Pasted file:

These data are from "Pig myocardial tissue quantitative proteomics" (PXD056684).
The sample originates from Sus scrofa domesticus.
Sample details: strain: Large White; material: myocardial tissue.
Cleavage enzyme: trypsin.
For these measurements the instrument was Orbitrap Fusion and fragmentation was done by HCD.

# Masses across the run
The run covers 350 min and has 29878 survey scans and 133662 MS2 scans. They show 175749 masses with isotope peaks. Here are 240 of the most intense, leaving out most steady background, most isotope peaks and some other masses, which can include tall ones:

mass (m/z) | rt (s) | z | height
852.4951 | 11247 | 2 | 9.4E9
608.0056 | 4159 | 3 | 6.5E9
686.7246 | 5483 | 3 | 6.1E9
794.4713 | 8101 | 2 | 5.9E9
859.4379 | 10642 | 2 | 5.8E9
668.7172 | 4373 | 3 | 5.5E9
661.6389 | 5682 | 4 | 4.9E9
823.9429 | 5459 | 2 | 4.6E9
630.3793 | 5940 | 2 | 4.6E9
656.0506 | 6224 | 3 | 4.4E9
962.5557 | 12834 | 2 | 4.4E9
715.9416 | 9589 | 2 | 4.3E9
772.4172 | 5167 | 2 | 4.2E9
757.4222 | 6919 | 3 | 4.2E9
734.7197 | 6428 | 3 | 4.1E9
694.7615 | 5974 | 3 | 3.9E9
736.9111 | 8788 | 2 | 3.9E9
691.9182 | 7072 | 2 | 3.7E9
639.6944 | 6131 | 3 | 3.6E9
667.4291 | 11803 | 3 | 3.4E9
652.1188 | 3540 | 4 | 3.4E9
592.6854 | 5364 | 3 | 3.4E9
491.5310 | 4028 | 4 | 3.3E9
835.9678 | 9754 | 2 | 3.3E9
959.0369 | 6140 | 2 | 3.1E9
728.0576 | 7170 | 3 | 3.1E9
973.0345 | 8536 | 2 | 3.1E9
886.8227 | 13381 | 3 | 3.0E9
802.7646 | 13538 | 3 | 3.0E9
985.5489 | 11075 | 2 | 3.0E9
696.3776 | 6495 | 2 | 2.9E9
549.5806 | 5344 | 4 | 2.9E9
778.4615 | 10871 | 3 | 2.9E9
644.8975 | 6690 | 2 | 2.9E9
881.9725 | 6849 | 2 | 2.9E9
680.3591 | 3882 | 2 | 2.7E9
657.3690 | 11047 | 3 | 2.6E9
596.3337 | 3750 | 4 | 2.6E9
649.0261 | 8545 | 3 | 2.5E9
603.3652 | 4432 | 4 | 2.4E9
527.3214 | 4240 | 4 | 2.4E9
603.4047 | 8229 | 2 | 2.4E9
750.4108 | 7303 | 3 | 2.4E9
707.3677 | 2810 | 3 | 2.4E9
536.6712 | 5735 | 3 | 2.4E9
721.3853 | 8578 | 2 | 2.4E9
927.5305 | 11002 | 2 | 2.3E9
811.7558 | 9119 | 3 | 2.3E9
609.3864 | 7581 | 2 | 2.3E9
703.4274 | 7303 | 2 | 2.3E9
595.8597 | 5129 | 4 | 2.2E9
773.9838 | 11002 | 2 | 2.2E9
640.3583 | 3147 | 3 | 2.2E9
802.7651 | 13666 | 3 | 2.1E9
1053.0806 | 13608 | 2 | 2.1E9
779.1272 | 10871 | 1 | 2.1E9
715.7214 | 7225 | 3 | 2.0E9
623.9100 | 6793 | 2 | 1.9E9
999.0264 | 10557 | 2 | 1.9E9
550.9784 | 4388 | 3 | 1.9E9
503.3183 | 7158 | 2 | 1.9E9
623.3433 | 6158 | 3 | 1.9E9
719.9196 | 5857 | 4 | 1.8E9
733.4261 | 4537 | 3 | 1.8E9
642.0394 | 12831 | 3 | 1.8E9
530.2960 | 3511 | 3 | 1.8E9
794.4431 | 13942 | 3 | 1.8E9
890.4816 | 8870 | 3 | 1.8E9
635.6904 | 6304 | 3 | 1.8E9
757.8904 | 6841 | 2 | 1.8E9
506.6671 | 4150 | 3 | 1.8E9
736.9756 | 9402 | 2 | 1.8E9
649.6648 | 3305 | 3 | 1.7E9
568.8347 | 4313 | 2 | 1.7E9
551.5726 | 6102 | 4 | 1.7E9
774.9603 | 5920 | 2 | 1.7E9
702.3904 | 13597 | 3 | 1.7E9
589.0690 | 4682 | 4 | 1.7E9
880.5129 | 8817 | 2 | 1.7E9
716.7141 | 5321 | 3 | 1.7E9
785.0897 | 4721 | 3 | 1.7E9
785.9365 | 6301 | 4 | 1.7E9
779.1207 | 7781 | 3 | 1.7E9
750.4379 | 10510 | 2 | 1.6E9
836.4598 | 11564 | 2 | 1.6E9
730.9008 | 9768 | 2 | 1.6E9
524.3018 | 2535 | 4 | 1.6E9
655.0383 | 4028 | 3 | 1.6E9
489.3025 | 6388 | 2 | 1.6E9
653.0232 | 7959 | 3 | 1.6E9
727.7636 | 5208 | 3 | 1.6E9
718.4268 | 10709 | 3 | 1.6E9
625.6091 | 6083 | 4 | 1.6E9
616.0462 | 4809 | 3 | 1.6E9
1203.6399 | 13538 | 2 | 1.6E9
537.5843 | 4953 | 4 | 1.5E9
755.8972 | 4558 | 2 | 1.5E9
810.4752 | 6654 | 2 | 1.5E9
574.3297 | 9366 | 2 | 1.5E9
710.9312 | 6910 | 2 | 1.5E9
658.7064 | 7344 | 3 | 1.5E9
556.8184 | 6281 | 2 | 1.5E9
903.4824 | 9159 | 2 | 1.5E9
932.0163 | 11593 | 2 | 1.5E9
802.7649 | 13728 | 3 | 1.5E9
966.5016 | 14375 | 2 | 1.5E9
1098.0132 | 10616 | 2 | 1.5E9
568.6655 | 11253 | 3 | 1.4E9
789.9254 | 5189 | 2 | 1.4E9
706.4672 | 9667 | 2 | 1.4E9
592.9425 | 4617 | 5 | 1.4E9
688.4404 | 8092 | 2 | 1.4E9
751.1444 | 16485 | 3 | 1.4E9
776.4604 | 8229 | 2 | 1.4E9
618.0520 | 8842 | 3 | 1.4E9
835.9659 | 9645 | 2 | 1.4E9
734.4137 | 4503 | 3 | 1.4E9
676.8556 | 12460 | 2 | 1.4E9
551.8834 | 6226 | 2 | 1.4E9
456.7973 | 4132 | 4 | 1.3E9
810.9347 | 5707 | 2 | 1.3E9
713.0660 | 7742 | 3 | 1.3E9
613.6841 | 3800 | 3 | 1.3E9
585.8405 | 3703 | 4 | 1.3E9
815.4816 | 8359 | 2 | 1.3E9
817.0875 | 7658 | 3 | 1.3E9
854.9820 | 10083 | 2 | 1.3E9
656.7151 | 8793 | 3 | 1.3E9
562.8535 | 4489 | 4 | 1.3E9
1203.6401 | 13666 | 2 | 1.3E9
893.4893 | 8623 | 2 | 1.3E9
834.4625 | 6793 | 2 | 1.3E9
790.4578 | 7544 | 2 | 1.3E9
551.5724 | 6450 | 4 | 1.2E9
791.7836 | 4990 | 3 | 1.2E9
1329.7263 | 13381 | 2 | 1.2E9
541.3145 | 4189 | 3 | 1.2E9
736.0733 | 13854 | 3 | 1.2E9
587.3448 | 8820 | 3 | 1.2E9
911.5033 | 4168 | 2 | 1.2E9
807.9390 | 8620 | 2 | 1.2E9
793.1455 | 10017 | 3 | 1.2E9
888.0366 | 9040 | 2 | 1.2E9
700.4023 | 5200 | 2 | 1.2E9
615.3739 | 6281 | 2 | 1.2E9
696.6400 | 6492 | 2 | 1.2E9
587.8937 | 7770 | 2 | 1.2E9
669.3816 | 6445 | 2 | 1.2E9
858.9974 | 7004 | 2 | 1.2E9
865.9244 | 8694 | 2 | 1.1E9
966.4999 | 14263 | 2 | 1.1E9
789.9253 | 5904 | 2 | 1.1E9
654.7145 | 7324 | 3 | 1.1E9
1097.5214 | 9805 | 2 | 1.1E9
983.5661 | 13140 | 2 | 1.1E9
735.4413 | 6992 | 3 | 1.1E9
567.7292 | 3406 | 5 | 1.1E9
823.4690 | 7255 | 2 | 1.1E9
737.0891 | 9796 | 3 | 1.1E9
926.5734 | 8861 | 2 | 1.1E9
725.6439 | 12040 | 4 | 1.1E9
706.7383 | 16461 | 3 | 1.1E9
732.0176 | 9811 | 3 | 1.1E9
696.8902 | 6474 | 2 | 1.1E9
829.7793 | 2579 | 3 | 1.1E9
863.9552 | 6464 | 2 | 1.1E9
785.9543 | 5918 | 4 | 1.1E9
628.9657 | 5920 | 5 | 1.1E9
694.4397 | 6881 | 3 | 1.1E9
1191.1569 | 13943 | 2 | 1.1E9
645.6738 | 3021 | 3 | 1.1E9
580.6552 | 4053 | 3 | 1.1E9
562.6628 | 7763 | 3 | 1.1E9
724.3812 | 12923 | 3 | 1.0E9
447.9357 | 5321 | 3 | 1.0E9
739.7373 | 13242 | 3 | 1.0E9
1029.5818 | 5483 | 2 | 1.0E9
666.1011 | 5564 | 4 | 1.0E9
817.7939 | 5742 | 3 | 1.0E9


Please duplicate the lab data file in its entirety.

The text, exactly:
These data are from "Pig myocardial tissue quantitative proteomics" (PXD056684).
The sample originates from Sus scrofa domesticus.
Sample details: strain: Large White; material: myocardial tissue.
Cleavage enzyme: trypsin.
For these measurements the instrument was Orbitrap Fusion and fragmentation was done by HCD.

# Masses across the run
The run covers 350 min and has 29878 survey scans and 133662 MS2 scans. They show 175749 masses with isotope peaks. Here are 240 of the most intense, leaving out most steady background, most isotope peaks and some other masses, which can include tall ones:

mass (m/z) | rt (s) | z | height
852.4951 | 11247 | 2 | 9.4E9
608.0056 | 4159 | 3 | 6.5E9
686.7246 | 5483 | 3 | 6.1E9
794.4713 | 8101 | 2 | 5.9E9
859.4379 | 10642 | 2 | 5.8E9
668.7172 | 4373 | 3 | 5.5E9
661.6389 | 5682 | 4 | 4.9E9
823.9429 | 5459 | 2 | 4.6E9
630.3793 | 5940 | 2 | 4.6E9
656.0506 | 6224 | 3 | 4.4E9
962.5557 | 12834 | 2 | 4.4E9
715.9416 | 9589 | 2 | 4.3E9
772.4172 | 5167 | 2 | 4.2E9
757.4222 | 6919 | 3 | 4.2E9
734.7197 | 6428 | 3 | 4.1E9
694.7615 | 5974 | 3 | 3.9E9
736.9111 | 8788 | 2 | 3.9E9
691.9182 | 7072 | 2 | 3.7E9
639.6944 | 6131 | 3 | 3.6E9
667.4291 | 11803 | 3 | 3.4E9
652.1188 | 3540 | 4 | 3.4E9
592.6854 | 5364 | 3 | 3.4E9
491.5310 | 4028 | 4 | 3.3E9
835.9678 | 9754 | 2 | 3.3E9
959.0369 | 6140 | 2 | 3.1E9
728.0576 | 7170 | 3 | 3.1E9
973.0345 | 8536 | 2 | 3.1E9
886.8227 | 13381 | 3 | 3.0E9
802.7646 | 13538 | 3 | 3.0E9
985.5489 | 11075 | 2 | 3.0E9
696.3776 | 6495 | 2 | 2.9E9
549.5806 | 5344 | 4 | 2.9E9
778.4615 | 10871 | 3 | 2.9E9
644.8975 | 6690 | 2 | 2.9E9
881.9725 | 6849 | 2 | 2.9E9
680.3591 | 3882 | 2 | 2.7E9
657.3690 | 11047 | 3 | 2.6E9
596.3337 | 3750 | 4 | 2.6E9
649.0261 | 8545 | 3 | 2.5E9
603.3652 | 4432 | 4 | 2.4E9
527.3214 | 4240 | 4 | 2.4E9
603.4047 | 8229 | 2 | 2.4E9
750.4108 | 7303 | 3 | 2.4E9
707.3677 | 2810 | 3 | 2.4E9
536.6712 | 5735 | 3 | 2.4E9
721.3853 | 8578 | 2 | 2.4E9
927.5305 | 11002 | 2 | 2.3E9
811.7558 | 9119 | 3 | 2.3E9
609.3864 | 7581 | 2 | 2.3E9
703.4274 | 7303 | 2 | 2.3E9
595.8597 | 5129 | 4 | 2.2E9
773.9838 | 11002 | 2 | 2.2E9
640.3583 | 3147 | 3 | 2.2E9
802.7651 | 13666 | 3 | 2.1E9
1053.0806 | 13608 | 2 | 2.1E9
779.1272 | 10871 | 1 | 2.1E9
715.7214 | 7225 | 3 | 2.0E9
623.9100 | 6793 | 2 | 1.9E9
999.0264 | 10557 | 2 | 1.9E9
550.9784 | 4388 | 3 | 1.9E9
503.3183 | 7158 | 2 | 1.9E9
623.3433 | 6158 | 3 | 1.9E9
719.9196 | 5857 | 4 | 1.8E9
733.4261 | 4537 | 3 | 1.8E9
642.0394 | 12831 | 3 | 1.8E9
530.2960 | 3511 | 3 | 1.8E9
794.4431 | 13942 | 3 | 1.8E9
890.4816 | 8870 | 3 | 1.8E9
635.6904 | 6304 | 3 | 1.8E9
757.8904 | 6841 | 2 | 1.8E9
506.6671 | 4150 | 3 | 1.8E9
736.9756 | 9402 | 2 | 1.8E9
649.6648 | 3305 | 3 | 1.7E9
568.8347 | 4313 | 2 | 1.7E9
551.5726 | 6102 | 4 | 1.7E9
774.9603 | 5920 | 2 | 1.7E9
702.3904 | 13597 | 3 | 1.7E9
589.0690 | 4682 | 4 | 1.7E9
880.5129 | 8817 | 2 | 1.7E9
716.7141 | 5321 | 3 | 1.7E9
785.0897 | 4721 | 3 | 1.7E9
785.9365 | 6301 | 4 | 1.7E9
779.1207 | 7781 | 3 | 1.7E9
750.4379 | 10510 | 2 | 1.6E9
836.4598 | 11564 | 2 | 1.6E9
730.9008 | 9768 | 2 | 1.6E9
524.3018 | 2535 | 4 | 1.6E9
655.0383 | 4028 | 3 | 1.6E9
489.3025 | 6388 | 2 | 1.6E9
653.0232 | 7959 | 3 | 1.6E9
727.7636 | 5208 | 3 | 1.6E9
718.4268 | 10709 | 3 | 1.6E9
625.6091 | 6083 | 4 | 1.6E9
616.0462 | 4809 | 3 | 1.6E9
1203.6399 | 13538 | 2 | 1.6E9
537.5843 | 4953 | 4 | 1.5E9
755.8972 | 4558 | 2 | 1.5E9
810.4752 | 6654 | 2 | 1.5E9
574.3297 | 9366 | 2 | 1.5E9
710.9312 | 6910 | 2 | 1.5E9
658.7064 | 7344 | 3 | 1.5E9
556.8184 | 6281 | 2 | 1.5E9
903.4824 | 9159 | 2 | 1.5E9
932.0163 | 11593 | 2 | 1.5E9
802.7649 | 13728 | 3 | 1.5E9
966.5016 | 14375 | 2 | 1.5E9
1098.0132 | 10616 | 2 | 1.5E9
568.6655 | 11253 | 3 | 1.4E9
789.9254 | 5189 | 2 | 1.4E9
706.4672 | 9667 | 2 | 1.4E9
592.9425 | 4617 | 5 | 1.4E9
688.4404 | 8092 | 2 | 1.4E9
751.1444 | 16485 | 3 | 1.4E9
776.4604 | 8229 | 2 | 1.4E9
618.0520 | 8842 | 3 | 1.4E9
835.9659 | 9645 | 2 | 1.4E9
734.4137 | 4503 | 3 | 1.4E9
676.8556 | 12460 | 2 | 1.4E9
551.8834 | 6226 | 2 | 1.4E9
456.7973 | 4132 | 4 | 1.3E9
810.9347 | 5707 | 2 | 1.3E9
713.0660 | 7742 | 3 | 1.3E9
613.6841 | 3800 | 3 | 1.3E9
585.8405 | 3703 | 4 | 1.3E9
815.4816 | 8359 | 2 | 1.3E9
817.0875 | 7658 | 3 | 1.3E9
854.9820 | 10083 | 2 | 1.3E9
656.7151 | 8793 | 3 | 1.3E9
562.8535 | 4489 | 4 | 1.3E9
1203.6401 | 13666 | 2 | 1.3E9
893.4893 | 8623 | 2 | 1.3E9
834.4625 | 6793 | 2 | 1.3E9
790.4578 | 7544 | 2 | 1.3E9
551.5724 | 6450 | 4 | 1.2E9
791.7836 | 4990 | 3 | 1.2E9
1329.7263 | 13381 | 2 | 1.2E9
541.3145 | 4189 | 3 | 1.2E9
736.0733 | 13854 | 3 | 1.2E9
587.3448 | 8820 | 3 | 1.2E9
911.5033 | 4168 | 2 | 1.2E9
807.9390 | 8620 | 2 | 1.2E9
793.1455 | 10017 | 3 | 1.2E9
888.0366 | 9040 | 2 | 1.2E9
700.4023 | 5200 | 2 | 1.2E9
615.3739 | 6281 | 2 | 1.2E9
696.6400 | 6492 | 2 | 1.2E9
587.8937 | 7770 | 2 | 1.2E9
669.3816 | 6445 | 2 | 1.2E9
858.9974 | 7004 | 2 | 1.2E9
865.9244 | 8694 | 2 | 1.1E9
966.4999 | 14263 | 2 | 1.1E9
789.9253 | 5904 | 2 | 1.1E9
654.7145 | 7324 | 3 | 1.1E9
1097.5214 | 9805 | 2 | 1.1E9
983.5661 | 13140 | 2 | 1.1E9
735.4413 | 6992 | 3 | 1.1E9
567.7292 | 3406 | 5 | 1.1E9
823.4690 | 7255 | 2 | 1.1E9
737.0891 | 9796 | 3 | 1.1E9
926.5734 | 8861 | 2 | 1.1E9
725.6439 | 12040 | 4 | 1.1E9
706.7383 | 16461 | 3 | 1.1E9
732.0176 | 9811 | 3 | 1.1E9
696.8902 | 6474 | 2 | 1.1E9
829.7793 | 2579 | 3 | 1.1E9
863.9552 | 6464 | 2 | 1.1E9
785.9543 | 5918 | 4 | 1.1E9
628.9657 | 5920 | 5 | 1.1E9
694.4397 | 6881 | 3 | 1.1E9
1191.1569 | 13943 | 2 | 1.1E9
645.6738 | 3021 | 3 | 1.1E9
580.6552 | 4053 | 3 | 1.1E9
562.6628 | 7763 | 3 | 1.1E9
724.3812 | 12923 | 3 | 1.0E9
447.9357 | 5321 | 3 | 1.0E9
739.7373 | 13242 | 3 | 1.0E9
1029.5818 | 5483 | 2 | 1.0E9
666.1011 | 5564 | 4 | 1.0E9
817.7939 | 5742 | 3 | 1.0E9